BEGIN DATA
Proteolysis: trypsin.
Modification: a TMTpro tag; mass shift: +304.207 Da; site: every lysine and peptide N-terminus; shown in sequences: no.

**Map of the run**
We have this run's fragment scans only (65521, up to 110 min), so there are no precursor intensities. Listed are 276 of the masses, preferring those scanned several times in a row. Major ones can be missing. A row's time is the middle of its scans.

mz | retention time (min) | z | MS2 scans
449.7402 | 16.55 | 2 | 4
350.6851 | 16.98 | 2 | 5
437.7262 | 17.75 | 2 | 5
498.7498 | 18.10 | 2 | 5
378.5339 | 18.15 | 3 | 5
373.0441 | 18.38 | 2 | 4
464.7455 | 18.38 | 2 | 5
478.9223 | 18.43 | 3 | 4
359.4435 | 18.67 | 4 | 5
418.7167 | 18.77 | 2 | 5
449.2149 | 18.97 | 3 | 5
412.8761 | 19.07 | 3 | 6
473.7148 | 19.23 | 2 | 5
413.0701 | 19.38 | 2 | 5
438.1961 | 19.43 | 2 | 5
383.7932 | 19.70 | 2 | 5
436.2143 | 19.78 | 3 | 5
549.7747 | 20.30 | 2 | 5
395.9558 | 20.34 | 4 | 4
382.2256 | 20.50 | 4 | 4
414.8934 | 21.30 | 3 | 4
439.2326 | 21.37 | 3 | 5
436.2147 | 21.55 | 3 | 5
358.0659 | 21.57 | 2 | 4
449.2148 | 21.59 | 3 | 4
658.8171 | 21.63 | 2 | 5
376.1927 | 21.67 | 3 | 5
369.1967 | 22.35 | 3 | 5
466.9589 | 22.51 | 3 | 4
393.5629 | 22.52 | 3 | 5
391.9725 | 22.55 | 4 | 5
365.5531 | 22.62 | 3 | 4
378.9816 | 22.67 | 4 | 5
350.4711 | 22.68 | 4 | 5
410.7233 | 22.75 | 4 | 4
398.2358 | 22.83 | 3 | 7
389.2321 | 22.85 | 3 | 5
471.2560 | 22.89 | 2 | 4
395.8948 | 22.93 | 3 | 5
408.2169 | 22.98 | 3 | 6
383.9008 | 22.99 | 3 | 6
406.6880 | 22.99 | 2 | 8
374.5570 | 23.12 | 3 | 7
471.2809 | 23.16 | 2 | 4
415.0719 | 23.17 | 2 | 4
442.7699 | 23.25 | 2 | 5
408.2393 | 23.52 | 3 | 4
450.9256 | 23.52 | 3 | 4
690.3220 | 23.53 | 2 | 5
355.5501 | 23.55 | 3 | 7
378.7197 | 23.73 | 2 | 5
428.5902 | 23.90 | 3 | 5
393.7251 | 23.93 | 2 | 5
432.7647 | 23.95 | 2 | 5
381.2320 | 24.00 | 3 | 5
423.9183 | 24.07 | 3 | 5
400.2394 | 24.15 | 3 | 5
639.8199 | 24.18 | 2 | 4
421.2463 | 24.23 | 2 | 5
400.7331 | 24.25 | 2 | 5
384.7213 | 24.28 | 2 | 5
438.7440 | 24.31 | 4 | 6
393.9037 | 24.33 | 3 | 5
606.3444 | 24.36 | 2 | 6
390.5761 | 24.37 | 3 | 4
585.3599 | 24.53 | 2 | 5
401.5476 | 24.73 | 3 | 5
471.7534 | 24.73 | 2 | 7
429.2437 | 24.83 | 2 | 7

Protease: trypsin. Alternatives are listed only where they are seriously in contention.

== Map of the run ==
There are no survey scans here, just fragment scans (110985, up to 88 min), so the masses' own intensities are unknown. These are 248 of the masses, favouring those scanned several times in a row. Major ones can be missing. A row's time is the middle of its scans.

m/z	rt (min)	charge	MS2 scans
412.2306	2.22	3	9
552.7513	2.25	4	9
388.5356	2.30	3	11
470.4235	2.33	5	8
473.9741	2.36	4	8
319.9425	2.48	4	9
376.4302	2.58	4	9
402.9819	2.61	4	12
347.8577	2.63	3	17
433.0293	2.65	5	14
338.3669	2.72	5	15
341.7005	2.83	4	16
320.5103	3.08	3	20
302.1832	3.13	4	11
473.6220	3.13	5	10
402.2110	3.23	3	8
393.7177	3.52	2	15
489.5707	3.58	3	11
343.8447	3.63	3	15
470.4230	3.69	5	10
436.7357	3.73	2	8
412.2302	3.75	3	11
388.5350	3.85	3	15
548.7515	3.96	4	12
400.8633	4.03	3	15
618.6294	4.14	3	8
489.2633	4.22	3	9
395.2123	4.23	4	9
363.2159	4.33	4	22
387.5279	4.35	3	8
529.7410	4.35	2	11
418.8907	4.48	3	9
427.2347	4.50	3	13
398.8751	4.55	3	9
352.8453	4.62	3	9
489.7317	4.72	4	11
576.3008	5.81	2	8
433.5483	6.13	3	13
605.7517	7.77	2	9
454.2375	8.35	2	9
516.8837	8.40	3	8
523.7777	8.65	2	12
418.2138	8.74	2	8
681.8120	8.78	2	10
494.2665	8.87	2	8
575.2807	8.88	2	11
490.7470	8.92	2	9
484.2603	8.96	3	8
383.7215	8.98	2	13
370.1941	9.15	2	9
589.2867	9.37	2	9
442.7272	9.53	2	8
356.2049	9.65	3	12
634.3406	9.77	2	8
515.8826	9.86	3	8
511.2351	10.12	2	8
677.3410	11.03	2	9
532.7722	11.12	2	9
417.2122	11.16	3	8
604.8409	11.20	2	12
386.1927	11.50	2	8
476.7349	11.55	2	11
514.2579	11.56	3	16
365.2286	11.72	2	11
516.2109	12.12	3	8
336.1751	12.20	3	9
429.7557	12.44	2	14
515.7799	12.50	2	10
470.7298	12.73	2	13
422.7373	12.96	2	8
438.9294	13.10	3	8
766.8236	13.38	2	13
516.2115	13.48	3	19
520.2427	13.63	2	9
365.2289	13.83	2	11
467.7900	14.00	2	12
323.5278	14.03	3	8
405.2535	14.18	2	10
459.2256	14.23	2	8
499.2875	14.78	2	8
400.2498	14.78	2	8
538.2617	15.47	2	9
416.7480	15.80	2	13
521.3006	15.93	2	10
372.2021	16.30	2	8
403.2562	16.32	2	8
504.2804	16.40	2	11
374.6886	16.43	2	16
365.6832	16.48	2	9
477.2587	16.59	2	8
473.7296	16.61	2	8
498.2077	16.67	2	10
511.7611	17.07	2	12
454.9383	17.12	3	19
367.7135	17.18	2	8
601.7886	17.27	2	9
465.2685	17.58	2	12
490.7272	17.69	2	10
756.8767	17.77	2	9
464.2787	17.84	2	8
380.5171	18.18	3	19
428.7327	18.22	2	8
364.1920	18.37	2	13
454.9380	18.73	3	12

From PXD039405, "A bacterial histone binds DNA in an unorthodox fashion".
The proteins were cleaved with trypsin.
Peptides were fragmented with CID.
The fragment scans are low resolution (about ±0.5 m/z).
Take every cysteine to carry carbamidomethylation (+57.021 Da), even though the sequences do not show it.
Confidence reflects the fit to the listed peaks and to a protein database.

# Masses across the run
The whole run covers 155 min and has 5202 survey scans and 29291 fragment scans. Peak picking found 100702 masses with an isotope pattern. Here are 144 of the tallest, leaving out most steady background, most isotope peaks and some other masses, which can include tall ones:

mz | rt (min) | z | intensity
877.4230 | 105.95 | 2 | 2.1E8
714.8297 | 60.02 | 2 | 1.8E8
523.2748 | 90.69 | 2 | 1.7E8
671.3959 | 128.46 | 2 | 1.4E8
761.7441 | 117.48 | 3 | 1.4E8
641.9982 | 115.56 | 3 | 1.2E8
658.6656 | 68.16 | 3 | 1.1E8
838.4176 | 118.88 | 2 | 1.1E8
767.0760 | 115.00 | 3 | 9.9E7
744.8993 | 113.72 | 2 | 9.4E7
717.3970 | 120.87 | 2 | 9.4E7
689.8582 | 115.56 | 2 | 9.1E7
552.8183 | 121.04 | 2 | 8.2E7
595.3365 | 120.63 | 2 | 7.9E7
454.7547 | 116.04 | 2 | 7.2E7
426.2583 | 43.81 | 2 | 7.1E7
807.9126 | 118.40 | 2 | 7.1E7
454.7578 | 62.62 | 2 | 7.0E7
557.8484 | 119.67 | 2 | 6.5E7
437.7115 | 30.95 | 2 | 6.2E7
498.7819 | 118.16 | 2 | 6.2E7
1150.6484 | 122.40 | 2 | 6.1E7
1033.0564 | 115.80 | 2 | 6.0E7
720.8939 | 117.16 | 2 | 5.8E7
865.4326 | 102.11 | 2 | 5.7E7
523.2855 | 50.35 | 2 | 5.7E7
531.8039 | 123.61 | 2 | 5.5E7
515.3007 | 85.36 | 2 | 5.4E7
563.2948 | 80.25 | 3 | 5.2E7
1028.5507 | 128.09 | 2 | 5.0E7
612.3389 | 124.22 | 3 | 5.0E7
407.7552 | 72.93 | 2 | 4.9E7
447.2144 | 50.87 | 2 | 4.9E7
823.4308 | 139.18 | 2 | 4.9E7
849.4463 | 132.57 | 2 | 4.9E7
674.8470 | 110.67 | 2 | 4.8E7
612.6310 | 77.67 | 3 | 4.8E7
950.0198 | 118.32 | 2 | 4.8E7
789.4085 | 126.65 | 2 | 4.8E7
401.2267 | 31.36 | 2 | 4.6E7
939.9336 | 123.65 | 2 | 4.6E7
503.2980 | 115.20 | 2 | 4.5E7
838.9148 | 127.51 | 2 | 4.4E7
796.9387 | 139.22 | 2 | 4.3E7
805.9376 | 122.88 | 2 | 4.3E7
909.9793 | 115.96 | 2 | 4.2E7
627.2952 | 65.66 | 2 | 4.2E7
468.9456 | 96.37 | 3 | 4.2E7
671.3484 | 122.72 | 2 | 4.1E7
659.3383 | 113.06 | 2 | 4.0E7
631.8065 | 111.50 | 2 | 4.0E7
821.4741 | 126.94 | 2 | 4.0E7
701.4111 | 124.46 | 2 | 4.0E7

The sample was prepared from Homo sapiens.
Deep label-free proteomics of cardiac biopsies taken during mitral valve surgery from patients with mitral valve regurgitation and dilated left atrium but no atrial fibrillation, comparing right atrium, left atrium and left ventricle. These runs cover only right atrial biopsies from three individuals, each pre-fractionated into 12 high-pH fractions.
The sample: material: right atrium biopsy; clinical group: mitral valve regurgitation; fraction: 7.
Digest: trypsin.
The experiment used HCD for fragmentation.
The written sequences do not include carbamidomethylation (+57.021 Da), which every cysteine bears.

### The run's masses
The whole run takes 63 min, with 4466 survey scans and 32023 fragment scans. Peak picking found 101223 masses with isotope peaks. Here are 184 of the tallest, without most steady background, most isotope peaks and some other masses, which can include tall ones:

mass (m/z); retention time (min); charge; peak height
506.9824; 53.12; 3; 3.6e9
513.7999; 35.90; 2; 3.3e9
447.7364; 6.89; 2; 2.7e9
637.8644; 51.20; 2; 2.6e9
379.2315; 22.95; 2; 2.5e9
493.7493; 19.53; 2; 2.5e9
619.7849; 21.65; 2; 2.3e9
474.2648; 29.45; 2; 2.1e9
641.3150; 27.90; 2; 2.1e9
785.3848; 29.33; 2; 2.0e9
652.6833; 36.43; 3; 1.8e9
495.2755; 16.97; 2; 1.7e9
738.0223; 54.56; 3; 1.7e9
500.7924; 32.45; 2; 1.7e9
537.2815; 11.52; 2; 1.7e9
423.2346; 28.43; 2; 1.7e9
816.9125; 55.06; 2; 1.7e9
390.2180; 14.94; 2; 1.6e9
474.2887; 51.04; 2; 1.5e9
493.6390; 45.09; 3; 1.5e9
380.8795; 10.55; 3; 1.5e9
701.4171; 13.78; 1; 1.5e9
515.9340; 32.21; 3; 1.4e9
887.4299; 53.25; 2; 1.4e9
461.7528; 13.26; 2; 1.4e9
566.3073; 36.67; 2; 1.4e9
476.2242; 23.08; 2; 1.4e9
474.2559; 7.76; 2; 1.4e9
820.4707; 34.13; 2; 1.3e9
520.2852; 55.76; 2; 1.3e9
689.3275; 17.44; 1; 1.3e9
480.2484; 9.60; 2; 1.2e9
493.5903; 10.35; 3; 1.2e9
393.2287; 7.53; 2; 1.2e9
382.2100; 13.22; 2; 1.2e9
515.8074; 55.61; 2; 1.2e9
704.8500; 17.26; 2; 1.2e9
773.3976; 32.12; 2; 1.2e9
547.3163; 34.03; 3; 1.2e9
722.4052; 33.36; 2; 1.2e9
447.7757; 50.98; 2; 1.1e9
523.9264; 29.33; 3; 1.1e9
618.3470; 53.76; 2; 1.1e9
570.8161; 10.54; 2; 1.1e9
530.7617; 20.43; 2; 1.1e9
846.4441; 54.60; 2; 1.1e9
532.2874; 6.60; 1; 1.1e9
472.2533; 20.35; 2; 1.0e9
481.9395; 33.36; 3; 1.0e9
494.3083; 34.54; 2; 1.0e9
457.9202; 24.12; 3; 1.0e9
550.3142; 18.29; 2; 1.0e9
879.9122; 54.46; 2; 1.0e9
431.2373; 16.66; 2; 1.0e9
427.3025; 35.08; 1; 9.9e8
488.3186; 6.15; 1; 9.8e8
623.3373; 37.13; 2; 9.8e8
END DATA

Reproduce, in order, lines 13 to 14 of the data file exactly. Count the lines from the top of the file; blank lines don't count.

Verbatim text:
478.9223 | 18.43 | 3 | 4
359.4435 | 18.67 | 4 | 5